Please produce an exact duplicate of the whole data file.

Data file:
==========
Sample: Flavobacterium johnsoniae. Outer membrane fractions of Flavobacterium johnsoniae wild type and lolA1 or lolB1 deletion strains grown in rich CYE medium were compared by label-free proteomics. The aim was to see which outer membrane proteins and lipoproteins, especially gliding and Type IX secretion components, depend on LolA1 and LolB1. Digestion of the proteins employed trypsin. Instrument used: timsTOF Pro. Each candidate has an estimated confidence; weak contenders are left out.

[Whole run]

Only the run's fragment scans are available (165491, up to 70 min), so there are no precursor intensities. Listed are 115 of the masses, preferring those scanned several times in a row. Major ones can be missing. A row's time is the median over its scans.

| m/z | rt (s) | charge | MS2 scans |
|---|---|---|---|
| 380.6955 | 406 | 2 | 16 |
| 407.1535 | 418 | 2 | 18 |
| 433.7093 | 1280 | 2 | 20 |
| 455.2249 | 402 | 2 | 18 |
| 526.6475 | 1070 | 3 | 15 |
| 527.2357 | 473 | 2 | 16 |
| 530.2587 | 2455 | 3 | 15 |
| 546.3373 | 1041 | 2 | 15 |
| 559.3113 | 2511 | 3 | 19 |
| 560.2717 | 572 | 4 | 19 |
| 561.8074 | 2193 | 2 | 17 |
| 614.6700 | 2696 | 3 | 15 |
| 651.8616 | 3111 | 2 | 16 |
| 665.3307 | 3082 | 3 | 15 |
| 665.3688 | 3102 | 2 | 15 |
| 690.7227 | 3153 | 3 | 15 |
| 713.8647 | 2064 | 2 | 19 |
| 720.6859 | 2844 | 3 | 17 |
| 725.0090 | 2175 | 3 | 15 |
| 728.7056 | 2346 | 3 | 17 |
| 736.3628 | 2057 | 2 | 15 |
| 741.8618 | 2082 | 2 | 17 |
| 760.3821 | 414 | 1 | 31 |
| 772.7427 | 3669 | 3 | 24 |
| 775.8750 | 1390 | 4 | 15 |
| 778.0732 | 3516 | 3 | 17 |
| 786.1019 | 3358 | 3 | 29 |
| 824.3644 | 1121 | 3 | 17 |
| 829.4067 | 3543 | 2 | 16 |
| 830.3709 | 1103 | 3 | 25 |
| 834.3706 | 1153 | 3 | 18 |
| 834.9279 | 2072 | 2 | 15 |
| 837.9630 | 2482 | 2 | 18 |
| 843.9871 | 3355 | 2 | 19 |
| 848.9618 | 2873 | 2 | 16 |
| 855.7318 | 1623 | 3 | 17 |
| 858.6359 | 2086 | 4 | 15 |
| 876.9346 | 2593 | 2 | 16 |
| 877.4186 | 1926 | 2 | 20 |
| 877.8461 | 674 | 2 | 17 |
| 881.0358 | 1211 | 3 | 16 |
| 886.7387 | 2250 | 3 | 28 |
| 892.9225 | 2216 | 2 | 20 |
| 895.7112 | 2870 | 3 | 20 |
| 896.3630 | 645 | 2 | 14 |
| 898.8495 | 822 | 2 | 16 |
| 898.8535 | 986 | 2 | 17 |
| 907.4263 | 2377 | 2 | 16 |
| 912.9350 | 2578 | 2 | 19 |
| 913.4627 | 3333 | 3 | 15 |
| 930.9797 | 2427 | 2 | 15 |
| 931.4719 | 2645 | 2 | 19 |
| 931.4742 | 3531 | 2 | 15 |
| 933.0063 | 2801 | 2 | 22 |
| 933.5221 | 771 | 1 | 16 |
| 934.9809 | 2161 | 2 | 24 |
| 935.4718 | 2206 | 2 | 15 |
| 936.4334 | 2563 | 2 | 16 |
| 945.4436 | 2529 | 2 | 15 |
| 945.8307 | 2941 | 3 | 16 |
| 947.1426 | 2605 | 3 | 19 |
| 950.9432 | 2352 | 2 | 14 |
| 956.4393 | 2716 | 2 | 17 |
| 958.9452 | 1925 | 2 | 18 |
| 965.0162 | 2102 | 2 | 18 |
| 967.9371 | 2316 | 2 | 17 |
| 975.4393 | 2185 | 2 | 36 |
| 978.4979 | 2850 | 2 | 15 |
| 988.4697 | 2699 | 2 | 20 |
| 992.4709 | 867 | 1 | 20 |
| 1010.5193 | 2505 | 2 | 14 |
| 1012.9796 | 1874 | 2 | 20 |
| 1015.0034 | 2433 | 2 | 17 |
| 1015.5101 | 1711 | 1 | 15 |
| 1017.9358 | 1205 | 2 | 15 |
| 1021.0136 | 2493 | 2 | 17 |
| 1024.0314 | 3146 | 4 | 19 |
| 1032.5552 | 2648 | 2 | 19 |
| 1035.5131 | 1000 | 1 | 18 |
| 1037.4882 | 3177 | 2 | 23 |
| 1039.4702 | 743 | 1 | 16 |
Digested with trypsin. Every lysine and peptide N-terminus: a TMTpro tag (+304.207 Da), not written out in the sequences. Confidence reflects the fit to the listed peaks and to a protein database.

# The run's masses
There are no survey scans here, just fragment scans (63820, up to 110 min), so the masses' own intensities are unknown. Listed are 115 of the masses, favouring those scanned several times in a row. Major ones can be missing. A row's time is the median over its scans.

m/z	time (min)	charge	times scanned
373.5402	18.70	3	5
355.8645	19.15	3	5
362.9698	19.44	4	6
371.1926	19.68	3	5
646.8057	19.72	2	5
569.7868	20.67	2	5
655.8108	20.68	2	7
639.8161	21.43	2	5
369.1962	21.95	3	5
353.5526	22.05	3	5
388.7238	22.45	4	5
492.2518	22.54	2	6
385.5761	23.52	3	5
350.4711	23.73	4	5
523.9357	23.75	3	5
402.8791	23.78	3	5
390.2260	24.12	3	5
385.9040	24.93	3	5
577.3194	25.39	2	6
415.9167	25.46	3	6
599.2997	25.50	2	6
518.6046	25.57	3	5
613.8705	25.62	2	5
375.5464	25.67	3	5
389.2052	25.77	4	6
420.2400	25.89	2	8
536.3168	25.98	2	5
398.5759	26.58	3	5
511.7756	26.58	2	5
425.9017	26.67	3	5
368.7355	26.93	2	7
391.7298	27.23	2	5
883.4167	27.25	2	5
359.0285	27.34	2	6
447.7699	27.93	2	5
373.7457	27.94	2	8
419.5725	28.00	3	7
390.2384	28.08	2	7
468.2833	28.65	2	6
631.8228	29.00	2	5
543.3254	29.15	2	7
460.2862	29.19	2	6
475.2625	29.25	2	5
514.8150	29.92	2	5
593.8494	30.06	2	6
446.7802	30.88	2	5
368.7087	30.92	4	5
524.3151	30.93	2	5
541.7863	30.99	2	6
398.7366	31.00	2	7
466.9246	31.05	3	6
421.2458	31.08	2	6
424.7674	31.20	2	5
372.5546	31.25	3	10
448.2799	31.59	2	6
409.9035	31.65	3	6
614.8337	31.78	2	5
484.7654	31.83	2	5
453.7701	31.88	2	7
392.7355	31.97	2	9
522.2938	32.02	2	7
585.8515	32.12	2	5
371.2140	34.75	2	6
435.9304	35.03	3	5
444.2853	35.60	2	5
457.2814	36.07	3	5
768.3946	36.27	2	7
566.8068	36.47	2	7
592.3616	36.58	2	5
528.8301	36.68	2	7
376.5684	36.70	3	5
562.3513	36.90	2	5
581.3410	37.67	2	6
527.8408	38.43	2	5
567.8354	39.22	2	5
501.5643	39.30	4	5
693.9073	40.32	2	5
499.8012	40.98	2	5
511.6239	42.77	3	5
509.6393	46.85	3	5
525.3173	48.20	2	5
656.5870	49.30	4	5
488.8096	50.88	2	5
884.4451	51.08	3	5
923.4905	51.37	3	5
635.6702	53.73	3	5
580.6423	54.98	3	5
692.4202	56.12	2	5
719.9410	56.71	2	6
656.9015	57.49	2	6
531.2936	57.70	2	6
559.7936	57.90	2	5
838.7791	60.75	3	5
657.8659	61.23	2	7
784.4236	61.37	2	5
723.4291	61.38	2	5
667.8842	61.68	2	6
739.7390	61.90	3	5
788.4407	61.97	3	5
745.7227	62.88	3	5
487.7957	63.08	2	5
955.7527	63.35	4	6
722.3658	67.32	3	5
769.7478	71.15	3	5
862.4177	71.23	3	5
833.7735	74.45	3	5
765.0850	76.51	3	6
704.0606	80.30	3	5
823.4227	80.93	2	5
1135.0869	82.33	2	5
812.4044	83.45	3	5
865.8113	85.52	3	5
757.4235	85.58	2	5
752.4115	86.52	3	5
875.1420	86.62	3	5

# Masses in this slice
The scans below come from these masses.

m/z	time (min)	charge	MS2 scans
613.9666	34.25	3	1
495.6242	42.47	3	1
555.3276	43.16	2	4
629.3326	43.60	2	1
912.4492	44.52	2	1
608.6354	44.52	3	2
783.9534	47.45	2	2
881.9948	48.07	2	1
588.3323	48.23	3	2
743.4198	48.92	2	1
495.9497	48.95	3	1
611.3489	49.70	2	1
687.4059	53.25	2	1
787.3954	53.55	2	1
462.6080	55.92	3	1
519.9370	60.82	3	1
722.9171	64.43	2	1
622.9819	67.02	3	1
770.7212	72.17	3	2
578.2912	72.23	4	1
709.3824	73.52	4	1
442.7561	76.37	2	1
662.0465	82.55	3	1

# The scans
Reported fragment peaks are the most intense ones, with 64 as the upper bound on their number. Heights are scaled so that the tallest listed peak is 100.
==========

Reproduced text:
Sample: Flavobacterium johnsoniae. Outer membrane fractions of Flavobacterium johnsoniae wild type and lolA1 or lolB1 deletion strains grown in rich CYE medium were compared by label-free proteomics. The aim was to see which outer membrane proteins and lipoproteins, especially gliding and Type IX secretion components, depend on LolA1 and LolB1. Digestion of the proteins employed trypsin. Instrument used: timsTOF Pro. Each candidate has an estimated confidence; weak contenders are left out.

[Whole run]

Only the run's fragment scans are available (165491, up to 70 min), so there are no precursor intensities. Listed are 115 of the masses, preferring those scanned several times in a row. Major ones can be missing. A row's time is the median over its scans.

| m/z | rt (s) | charge | MS2 scans |
|---|---|---|---|
| 380.6955 | 406 | 2 | 16 |
| 407.1535 | 418 | 2 | 18 |
| 433.7093 | 1280 | 2 | 20 |
| 455.2249 | 402 | 2 | 18 |
| 526.6475 | 1070 | 3 | 15 |
| 527.2357 | 473 | 2 | 16 |
| 530.2587 | 2455 | 3 | 15 |
| 546.3373 | 1041 | 2 | 15 |
| 559.3113 | 2511 | 3 | 19 |
| 560.2717 | 572 | 4 | 19 |
| 561.8074 | 2193 | 2 | 17 |
| 614.6700 | 2696 | 3 | 15 |
| 651.8616 | 3111 | 2 | 16 |
| 665.3307 | 3082 | 3 | 15 |
| 665.3688 | 3102 | 2 | 15 |
| 690.7227 | 3153 | 3 | 15 |
| 713.8647 | 2064 | 2 | 19 |
| 720.6859 | 2844 | 3 | 17 |
| 725.0090 | 2175 | 3 | 15 |
| 728.7056 | 2346 | 3 | 17 |
| 736.3628 | 2057 | 2 | 15 |
| 741.8618 | 2082 | 2 | 17 |
| 760.3821 | 414 | 1 | 31 |
| 772.7427 | 3669 | 3 | 24 |
| 775.8750 | 1390 | 4 | 15 |
| 778.0732 | 3516 | 3 | 17 |
| 786.1019 | 3358 | 3 | 29 |
| 824.3644 | 1121 | 3 | 17 |
| 829.4067 | 3543 | 2 | 16 |
| 830.3709 | 1103 | 3 | 25 |
| 834.3706 | 1153 | 3 | 18 |
| 834.9279 | 2072 | 2 | 15 |
| 837.9630 | 2482 | 2 | 18 |
| 843.9871 | 3355 | 2 | 19 |
| 848.9618 | 2873 | 2 | 16 |
| 855.7318 | 1623 | 3 | 17 |
| 858.6359 | 2086 | 4 | 15 |
| 876.9346 | 2593 | 2 | 16 |
| 877.4186 | 1926 | 2 | 20 |
| 877.8461 | 674 | 2 | 17 |
| 881.0358 | 1211 | 3 | 16 |
| 886.7387 | 2250 | 3 | 28 |
| 892.9225 | 2216 | 2 | 20 |
| 895.7112 | 2870 | 3 | 20 |
| 896.3630 | 645 | 2 | 14 |
| 898.8495 | 822 | 2 | 16 |
| 898.8535 | 986 | 2 | 17 |
| 907.4263 | 2377 | 2 | 16 |
| 912.9350 | 2578 | 2 | 19 |
| 913.4627 | 3333 | 3 | 15 |
| 930.9797 | 2427 | 2 | 15 |
| 931.4719 | 2645 | 2 | 19 |
| 931.4742 | 3531 | 2 | 15 |
| 933.0063 | 2801 | 2 | 22 |
| 933.5221 | 771 | 1 | 16 |
| 934.9809 | 2161 | 2 | 24 |
| 935.4718 | 2206 | 2 | 15 |
| 936.4334 | 2563 | 2 | 16 |
| 945.4436 | 2529 | 2 | 15 |
| 945.8307 | 2941 | 3 | 16 |
| 947.1426 | 2605 | 3 | 19 |
| 950.9432 | 2352 | 2 | 14 |
| 956.4393 | 2716 | 2 | 17 |
| 958.9452 | 1925 | 2 | 18 |
| 965.0162 | 2102 | 2 | 18 |
| 967.9371 | 2316 | 2 | 17 |
| 975.4393 | 2185 | 2 | 36 |
| 978.4979 | 2850 | 2 | 15 |
| 988.4697 | 2699 | 2 | 20 |
| 992.4709 | 867 | 1 | 20 |
| 1010.5193 | 2505 | 2 | 14 |
| 1012.9796 | 1874 | 2 | 20 |
| 1015.0034 | 2433 | 2 | 17 |
| 1015.5101 | 1711 | 1 | 15 |
| 1017.9358 | 1205 | 2 | 15 |
| 1021.0136 | 2493 | 2 | 17 |
| 1024.0314 | 3146 | 4 | 19 |
| 1032.5552 | 2648 | 2 | 19 |
| 1035.5131 | 1000 | 1 | 18 |
| 1037.4882 | 3177 | 2 | 23 |
| 1039.4702 | 743 | 1 | 16 |
Digested with trypsin. Every lysine and peptide N-terminus: a TMTpro tag (+304.207 Da), not written out in the sequences. Confidence reflects the fit to the listed peaks and to a protein database.

# The run's masses
There are no survey scans here, just fragment scans (63820, up to 110 min), so the masses' own intensities are unknown. Listed are 115 of the masses, favouring those scanned several times in a row. Major ones can be missing. A row's time is the median over its scans.

m/z	time (min)	charge	times scanned
373.5402	18.70	3	5
355.8645	19.15	3	5
362.9698	19.44	4	6
371.1926	19.68	3	5
646.8057	19.72	2	5
569.7868	20.67	2	5
655.8108	20.68	2	7
639.8161	21.43	2	5
369.1962	21.95	3	5
353.5526	22.05	3	5
388.7238	22.45	4	5
492.2518	22.54	2	6
385.5761	23.52	3	5
350.4711	23.73	4	5
523.9357	23.75	3	5
402.8791	23.78	3	5
390.2260	24.12	3	5
385.9040	24.93	3	5
577.3194	25.39	2	6
415.9167	25.46	3	6
599.2997	25.50	2	6
518.6046	25.57	3	5
613.8705	25.62	2	5
375.5464	25.67	3	5
389.2052	25.77	4	6
420.2400	25.89	2	8
536.3168	25.98	2	5
398.5759	26.58	3	5
511.7756	26.58	2	5
425.9017	26.67	3	5
368.7355	26.93	2	7
391.7298	27.23	2	5
883.4167	27.25	2	5
359.0285	27.34	2	6
447.7699	27.93	2	5
373.7457	27.94	2	8
419.5725	28.00	3	7
390.2384	28.08	2	7
468.2833	28.65	2	6
631.8228	29.00	2	5
543.3254	29.15	2	7
460.2862	29.19	2	6
475.2625	29.25	2	5
514.8150	29.92	2	5
593.8494	30.06	2	6
446.7802	30.88	2	5
368.7087	30.92	4	5
524.3151	30.93	2	5
541.7863	30.99	2	6
398.7366	31.00	2	7
466.9246	31.05	3	6
421.2458	31.08	2	6
424.7674	31.20	2	5
372.5546	31.25	3	10
448.2799	31.59	2	6
409.9035	31.65	3	6
614.8337	31.78	2	5
484.7654	31.83	2	5
453.7701	31.88	2	7
392.7355	31.97	2	9
522.2938	32.02	2	7
585.8515	32.12	2	5
371.2140	34.75	2	6
435.9304	35.03	3	5
444.2853	35.60	2	5
457.2814	36.07	3	5
768.3946	36.27	2	7
566.8068	36.47	2	7
592.3616	36.58	2	5
528.8301	36.68	2	7
376.5684	36.70	3	5
562.3513	36.90	2	5
581.3410	37.67	2	6
527.8408	38.43	2	5
567.8354	39.22	2	5
501.5643	39.30	4	5
693.9073	40.32	2	5
499.8012	40.98	2	5
511.6239	42.77	3	5
509.6393	46.85	3	5
525.3173	48.20	2	5
656.5870	49.30	4	5
488.8096	50.88	2	5
884.4451	51.08	3	5
923.4905	51.37	3	5
635.6702	53.73	3	5
580.6423	54.98	3	5
692.4202	56.12	2	5
719.9410	56.71	2	6
656.9015	57.49	2	6
531.2936	57.70	2	6
559.7936	57.90	2	5
838.7791	60.75	3	5
657.8659	61.23	2	7
784.4236	61.37	2	5
723.4291	61.38	2	5
667.8842	61.68	2	6
739.7390	61.90	3	5
788.4407	61.97	3	5
745.7227	62.88	3	5
487.7957	63.08	2	5
955.7527	63.35	4	6
722.3658	67.32	3	5
769.7478	71.15	3	5
862.4177	71.23	3	5
833.7735	74.45	3	5
765.0850	76.51	3	6
704.0606	80.30	3	5
823.4227	80.93	2	5
1135.0869	82.33	2	5
812.4044	83.45	3	5
865.8113	85.52	3	5
757.4235	85.58	2	5
752.4115	86.52	3	5
875.1420	86.62	3	5

# Masses in this slice
The scans below come from these masses.

m/z	time (min)	charge	MS2 scans
613.9666	34.25	3	1
495.6242	42.47	3	1
555.3276	43.16	2	4
629.3326	43.60	2	1
912.4492	44.52	2	1
608.6354	44.52	3	2
783.9534	47.45	2	2
881.9948	48.07	2	1
588.3323	48.23	3	2
743.4198	48.92	2	1
495.9497	48.95	3	1
611.3489	49.70	2	1
687.4059	53.25	2	1
787.3954	53.55	2	1
462.6080	55.92	3	1
519.9370	60.82	3	1
722.9171	64.43	2	1
622.9819	67.02	3	1
770.7212	72.17	3	2
578.2912	72.23	4	1
709.3824	73.52	4	1
442.7561	76.37	2	1
662.0465	82.55	3	1

# The scans
Reported fragment peaks are the most intense ones, with 64 as the upper bound on their number. Heights are scaled so that the tallest listed peak is 100.